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Title: The role of hypoxia-induced RRM2B in DNA replication
Author: Foskolou, Iosifina Petrina
ISNI:       0000 0004 6496 0158
Awarding Body: University of Oxford
Current Institution: University of Oxford
Date of Award: 2016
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Regions of low oxygen (hypoxia) occur in most solid tumours and correlate with poor patient prognosis due to their resistance to chemo- and radiotherapy and to their increased metastatic potential. Severe levels of hypoxia induce DNA replication stress characterised by an increased number of stalled replication forks and significantly reduced replication rates, which occurs in the absence of DNA damage. Ribonucleotide Reductase (RNR) is the only enzyme capable of de novo synthesis of dNTPs - the building blocks of DNA synthesis and repair. However, oxygen is essential for mammalian RNRs (RRM1/RRM2 and RRM1/RRM2B), leading us to question the source of dNTPs in hypoxia. Here we show that the RRM2B subunit of RNR is significantly induced in response to hypoxia in a universal manner. Interestingly, the hypoxic induction of RRM2B occurs both at transcriptional and translational levels and likely through two distinct mechanisms, one of which is p53-dependent. Most importantly, we demonstrate that RRM1/RRM2B enzyme is capable of retaining activity in hypoxia and therefore is favoured over RRM1/RRM2 in order to preserve on-going replication. We found two distinct mechanisms by which RRM2B maintains hypoxic activity and we identified specific RRM2B-residues (Y164 and K37/K151) responsible for this function. The importance of RRM2B in the response to tumour hypoxia is further illustrated by increased expression in the hypoxic regions of glioblastoma biopsies, roles in tumour growth and radioresistance, as well as prevention of DNA damage and apoptosis. In this study we present multi-disciplinary evidence, demonstrating the molecular rationale for the ability of RRM1/RRM2B to function in hypoxia. We propose that RRM2B has been evolutionary conserved so as to act as the hypoxic specific RNR subunit in order to be able to react promptly when this physiologically relevant stress occurs. Our data provide new insight into RNR biology, highlighting RRM2B as an important, hypoxic-specific, anti-cancer therapeutic target.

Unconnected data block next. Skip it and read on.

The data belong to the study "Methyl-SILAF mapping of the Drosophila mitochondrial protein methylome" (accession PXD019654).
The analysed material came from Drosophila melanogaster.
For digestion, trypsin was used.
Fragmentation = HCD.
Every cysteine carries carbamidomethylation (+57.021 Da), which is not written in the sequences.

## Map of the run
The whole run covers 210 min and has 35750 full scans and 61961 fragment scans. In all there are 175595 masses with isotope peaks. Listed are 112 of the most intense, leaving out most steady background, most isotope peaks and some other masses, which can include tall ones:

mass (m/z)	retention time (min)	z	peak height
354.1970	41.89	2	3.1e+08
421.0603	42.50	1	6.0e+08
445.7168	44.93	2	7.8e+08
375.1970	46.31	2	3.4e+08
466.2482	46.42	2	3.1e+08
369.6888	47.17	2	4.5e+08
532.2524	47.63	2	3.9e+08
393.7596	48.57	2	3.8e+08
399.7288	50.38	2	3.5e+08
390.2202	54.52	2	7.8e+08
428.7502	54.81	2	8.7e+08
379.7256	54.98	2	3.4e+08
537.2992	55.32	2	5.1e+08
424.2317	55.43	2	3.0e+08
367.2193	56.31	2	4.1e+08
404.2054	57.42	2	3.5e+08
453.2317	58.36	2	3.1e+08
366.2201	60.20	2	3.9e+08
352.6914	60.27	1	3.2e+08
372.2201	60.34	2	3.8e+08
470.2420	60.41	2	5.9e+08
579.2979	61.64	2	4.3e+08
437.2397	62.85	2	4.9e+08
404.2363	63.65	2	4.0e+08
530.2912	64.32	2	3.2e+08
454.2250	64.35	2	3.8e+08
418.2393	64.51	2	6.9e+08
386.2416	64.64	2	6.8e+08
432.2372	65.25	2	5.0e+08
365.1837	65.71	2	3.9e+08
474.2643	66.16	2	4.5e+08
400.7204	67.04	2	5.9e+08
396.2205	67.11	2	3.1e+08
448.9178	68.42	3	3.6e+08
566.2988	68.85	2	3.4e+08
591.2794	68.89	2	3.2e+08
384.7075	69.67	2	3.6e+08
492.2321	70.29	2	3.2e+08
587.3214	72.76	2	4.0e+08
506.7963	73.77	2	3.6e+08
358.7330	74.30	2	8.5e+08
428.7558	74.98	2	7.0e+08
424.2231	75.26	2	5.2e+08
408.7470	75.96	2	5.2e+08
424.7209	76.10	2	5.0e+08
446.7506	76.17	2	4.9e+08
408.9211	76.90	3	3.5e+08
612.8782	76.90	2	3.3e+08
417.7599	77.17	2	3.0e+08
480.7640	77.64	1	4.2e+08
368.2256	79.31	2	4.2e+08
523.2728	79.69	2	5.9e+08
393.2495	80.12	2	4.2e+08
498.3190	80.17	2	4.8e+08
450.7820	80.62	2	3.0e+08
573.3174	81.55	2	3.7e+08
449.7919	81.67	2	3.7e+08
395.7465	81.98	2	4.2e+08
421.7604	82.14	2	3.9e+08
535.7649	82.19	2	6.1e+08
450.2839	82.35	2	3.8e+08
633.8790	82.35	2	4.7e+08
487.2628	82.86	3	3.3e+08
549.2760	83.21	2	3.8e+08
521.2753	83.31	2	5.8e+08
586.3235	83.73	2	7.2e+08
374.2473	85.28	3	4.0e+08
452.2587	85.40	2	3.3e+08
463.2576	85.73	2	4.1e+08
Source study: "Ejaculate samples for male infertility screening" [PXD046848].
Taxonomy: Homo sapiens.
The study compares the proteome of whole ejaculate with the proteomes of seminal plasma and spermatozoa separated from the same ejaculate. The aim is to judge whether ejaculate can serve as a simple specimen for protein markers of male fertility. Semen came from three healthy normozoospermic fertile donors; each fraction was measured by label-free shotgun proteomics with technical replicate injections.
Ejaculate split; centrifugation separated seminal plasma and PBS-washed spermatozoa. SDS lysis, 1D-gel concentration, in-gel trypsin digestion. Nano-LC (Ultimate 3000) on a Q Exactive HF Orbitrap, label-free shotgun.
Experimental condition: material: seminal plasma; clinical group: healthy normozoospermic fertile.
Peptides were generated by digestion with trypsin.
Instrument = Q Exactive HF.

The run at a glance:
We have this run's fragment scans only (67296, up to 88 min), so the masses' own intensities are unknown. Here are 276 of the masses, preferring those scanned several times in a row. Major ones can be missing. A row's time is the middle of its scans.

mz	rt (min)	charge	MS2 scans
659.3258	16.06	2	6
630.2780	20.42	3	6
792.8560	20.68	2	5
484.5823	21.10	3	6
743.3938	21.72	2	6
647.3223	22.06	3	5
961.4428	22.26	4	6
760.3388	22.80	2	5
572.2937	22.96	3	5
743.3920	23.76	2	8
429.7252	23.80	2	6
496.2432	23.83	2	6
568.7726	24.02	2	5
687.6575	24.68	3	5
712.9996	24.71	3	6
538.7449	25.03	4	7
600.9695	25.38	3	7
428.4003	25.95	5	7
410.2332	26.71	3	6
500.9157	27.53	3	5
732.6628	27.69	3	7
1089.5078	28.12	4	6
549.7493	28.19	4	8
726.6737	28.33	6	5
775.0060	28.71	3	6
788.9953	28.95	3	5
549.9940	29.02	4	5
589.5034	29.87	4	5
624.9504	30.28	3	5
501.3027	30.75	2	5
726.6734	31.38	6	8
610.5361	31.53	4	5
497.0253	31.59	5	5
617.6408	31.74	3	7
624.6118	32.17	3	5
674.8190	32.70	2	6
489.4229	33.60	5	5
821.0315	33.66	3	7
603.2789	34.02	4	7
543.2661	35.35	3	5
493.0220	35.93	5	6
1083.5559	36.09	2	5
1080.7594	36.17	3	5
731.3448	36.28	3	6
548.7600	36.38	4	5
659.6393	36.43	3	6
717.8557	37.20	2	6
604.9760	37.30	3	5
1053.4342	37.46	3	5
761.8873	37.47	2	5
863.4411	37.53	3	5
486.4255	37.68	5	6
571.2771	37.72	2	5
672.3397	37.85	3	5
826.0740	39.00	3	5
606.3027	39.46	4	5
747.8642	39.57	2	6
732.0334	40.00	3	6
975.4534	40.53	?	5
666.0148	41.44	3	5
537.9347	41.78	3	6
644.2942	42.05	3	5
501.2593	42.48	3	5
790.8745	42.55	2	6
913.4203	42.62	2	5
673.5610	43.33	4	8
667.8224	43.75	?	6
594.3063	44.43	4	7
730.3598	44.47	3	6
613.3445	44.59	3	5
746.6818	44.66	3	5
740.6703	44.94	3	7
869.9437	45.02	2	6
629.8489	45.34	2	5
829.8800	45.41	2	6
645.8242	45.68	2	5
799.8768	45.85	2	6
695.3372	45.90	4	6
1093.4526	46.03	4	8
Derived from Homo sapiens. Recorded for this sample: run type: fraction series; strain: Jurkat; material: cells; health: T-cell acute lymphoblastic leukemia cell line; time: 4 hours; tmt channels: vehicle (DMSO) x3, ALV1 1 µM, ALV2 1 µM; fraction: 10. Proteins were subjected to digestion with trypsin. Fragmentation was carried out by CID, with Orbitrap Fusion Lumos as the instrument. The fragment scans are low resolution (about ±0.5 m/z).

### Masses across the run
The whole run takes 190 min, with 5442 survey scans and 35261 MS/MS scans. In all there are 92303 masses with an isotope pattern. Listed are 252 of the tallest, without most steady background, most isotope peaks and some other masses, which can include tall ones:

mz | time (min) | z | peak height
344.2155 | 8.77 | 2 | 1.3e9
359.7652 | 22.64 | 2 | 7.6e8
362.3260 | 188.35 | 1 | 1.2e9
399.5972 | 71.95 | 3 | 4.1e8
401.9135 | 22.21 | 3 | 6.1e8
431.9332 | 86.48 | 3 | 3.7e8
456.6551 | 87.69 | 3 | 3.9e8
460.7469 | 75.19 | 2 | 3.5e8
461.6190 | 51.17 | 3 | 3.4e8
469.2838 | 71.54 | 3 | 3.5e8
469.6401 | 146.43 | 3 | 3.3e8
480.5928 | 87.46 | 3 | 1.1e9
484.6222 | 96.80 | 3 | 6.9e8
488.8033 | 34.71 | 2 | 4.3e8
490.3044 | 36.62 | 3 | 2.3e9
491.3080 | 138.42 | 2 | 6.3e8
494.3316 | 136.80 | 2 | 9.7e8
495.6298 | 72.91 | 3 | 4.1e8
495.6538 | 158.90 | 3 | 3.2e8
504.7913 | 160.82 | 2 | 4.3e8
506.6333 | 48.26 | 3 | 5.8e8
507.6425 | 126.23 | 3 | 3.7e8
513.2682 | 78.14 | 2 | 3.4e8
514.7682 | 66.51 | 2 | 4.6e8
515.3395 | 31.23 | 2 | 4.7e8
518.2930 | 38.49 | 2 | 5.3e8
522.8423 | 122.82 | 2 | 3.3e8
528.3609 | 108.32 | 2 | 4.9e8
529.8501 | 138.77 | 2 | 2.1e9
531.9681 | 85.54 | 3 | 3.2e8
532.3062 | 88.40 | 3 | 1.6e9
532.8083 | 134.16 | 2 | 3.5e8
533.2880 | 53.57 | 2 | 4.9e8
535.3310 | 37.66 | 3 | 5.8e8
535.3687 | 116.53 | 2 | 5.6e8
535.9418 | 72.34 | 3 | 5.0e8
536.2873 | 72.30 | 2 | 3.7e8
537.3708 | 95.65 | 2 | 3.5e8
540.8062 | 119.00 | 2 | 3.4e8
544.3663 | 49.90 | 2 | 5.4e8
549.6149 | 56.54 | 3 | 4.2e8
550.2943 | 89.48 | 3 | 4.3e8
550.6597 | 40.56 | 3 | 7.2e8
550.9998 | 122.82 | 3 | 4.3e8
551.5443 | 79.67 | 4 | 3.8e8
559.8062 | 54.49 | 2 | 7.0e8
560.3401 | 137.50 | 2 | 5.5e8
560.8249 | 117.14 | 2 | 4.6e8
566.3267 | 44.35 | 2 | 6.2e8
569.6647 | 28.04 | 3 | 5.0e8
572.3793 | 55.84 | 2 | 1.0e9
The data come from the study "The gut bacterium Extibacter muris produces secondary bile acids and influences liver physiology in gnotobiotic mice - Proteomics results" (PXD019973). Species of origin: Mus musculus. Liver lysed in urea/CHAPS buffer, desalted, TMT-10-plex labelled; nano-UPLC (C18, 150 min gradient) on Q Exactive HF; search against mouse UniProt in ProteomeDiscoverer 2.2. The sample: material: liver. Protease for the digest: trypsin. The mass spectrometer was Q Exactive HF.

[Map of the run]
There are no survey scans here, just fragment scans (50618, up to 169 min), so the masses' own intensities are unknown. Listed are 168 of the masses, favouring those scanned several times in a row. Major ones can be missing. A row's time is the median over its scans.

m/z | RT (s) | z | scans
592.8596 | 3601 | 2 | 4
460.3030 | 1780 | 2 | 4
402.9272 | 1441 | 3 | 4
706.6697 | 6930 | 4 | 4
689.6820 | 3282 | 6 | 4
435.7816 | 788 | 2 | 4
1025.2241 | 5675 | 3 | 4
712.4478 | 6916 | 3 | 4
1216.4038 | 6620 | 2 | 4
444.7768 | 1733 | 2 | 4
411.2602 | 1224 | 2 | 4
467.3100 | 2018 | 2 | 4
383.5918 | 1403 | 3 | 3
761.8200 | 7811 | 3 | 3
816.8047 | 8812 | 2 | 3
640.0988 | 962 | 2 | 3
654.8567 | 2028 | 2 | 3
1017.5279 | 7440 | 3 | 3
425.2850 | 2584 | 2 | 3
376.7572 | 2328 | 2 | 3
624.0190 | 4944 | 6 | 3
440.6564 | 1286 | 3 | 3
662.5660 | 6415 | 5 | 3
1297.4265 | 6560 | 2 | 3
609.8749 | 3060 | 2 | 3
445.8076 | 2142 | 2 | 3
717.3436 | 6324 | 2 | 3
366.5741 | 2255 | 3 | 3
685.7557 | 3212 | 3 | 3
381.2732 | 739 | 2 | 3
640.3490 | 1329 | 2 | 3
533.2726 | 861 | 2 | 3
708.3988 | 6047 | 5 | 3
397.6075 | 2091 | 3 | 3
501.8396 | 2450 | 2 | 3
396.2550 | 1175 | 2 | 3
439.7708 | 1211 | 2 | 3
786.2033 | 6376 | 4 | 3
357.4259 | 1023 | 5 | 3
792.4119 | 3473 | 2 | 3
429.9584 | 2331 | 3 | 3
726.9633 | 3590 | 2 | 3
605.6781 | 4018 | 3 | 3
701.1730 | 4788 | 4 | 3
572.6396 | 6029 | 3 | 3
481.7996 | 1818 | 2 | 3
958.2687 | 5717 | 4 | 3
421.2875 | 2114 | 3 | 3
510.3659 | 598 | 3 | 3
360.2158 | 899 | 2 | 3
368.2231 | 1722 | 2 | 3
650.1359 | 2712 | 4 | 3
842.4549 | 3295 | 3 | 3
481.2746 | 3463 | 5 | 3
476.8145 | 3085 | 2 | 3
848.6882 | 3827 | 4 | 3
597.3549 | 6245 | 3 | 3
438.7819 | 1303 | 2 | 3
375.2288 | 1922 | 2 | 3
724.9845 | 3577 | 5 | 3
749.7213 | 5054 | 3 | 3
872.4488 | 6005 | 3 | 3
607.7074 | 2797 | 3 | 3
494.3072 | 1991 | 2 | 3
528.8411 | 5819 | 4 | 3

Supervisor: Hammond, Ester ; D'Angiolella, Vincenzo Sponsor: Cancer Research UK
Qualification Name: Thesis (Ph.D.) Qualification Level: Doctoral
EThOS ID:  DOI: Not available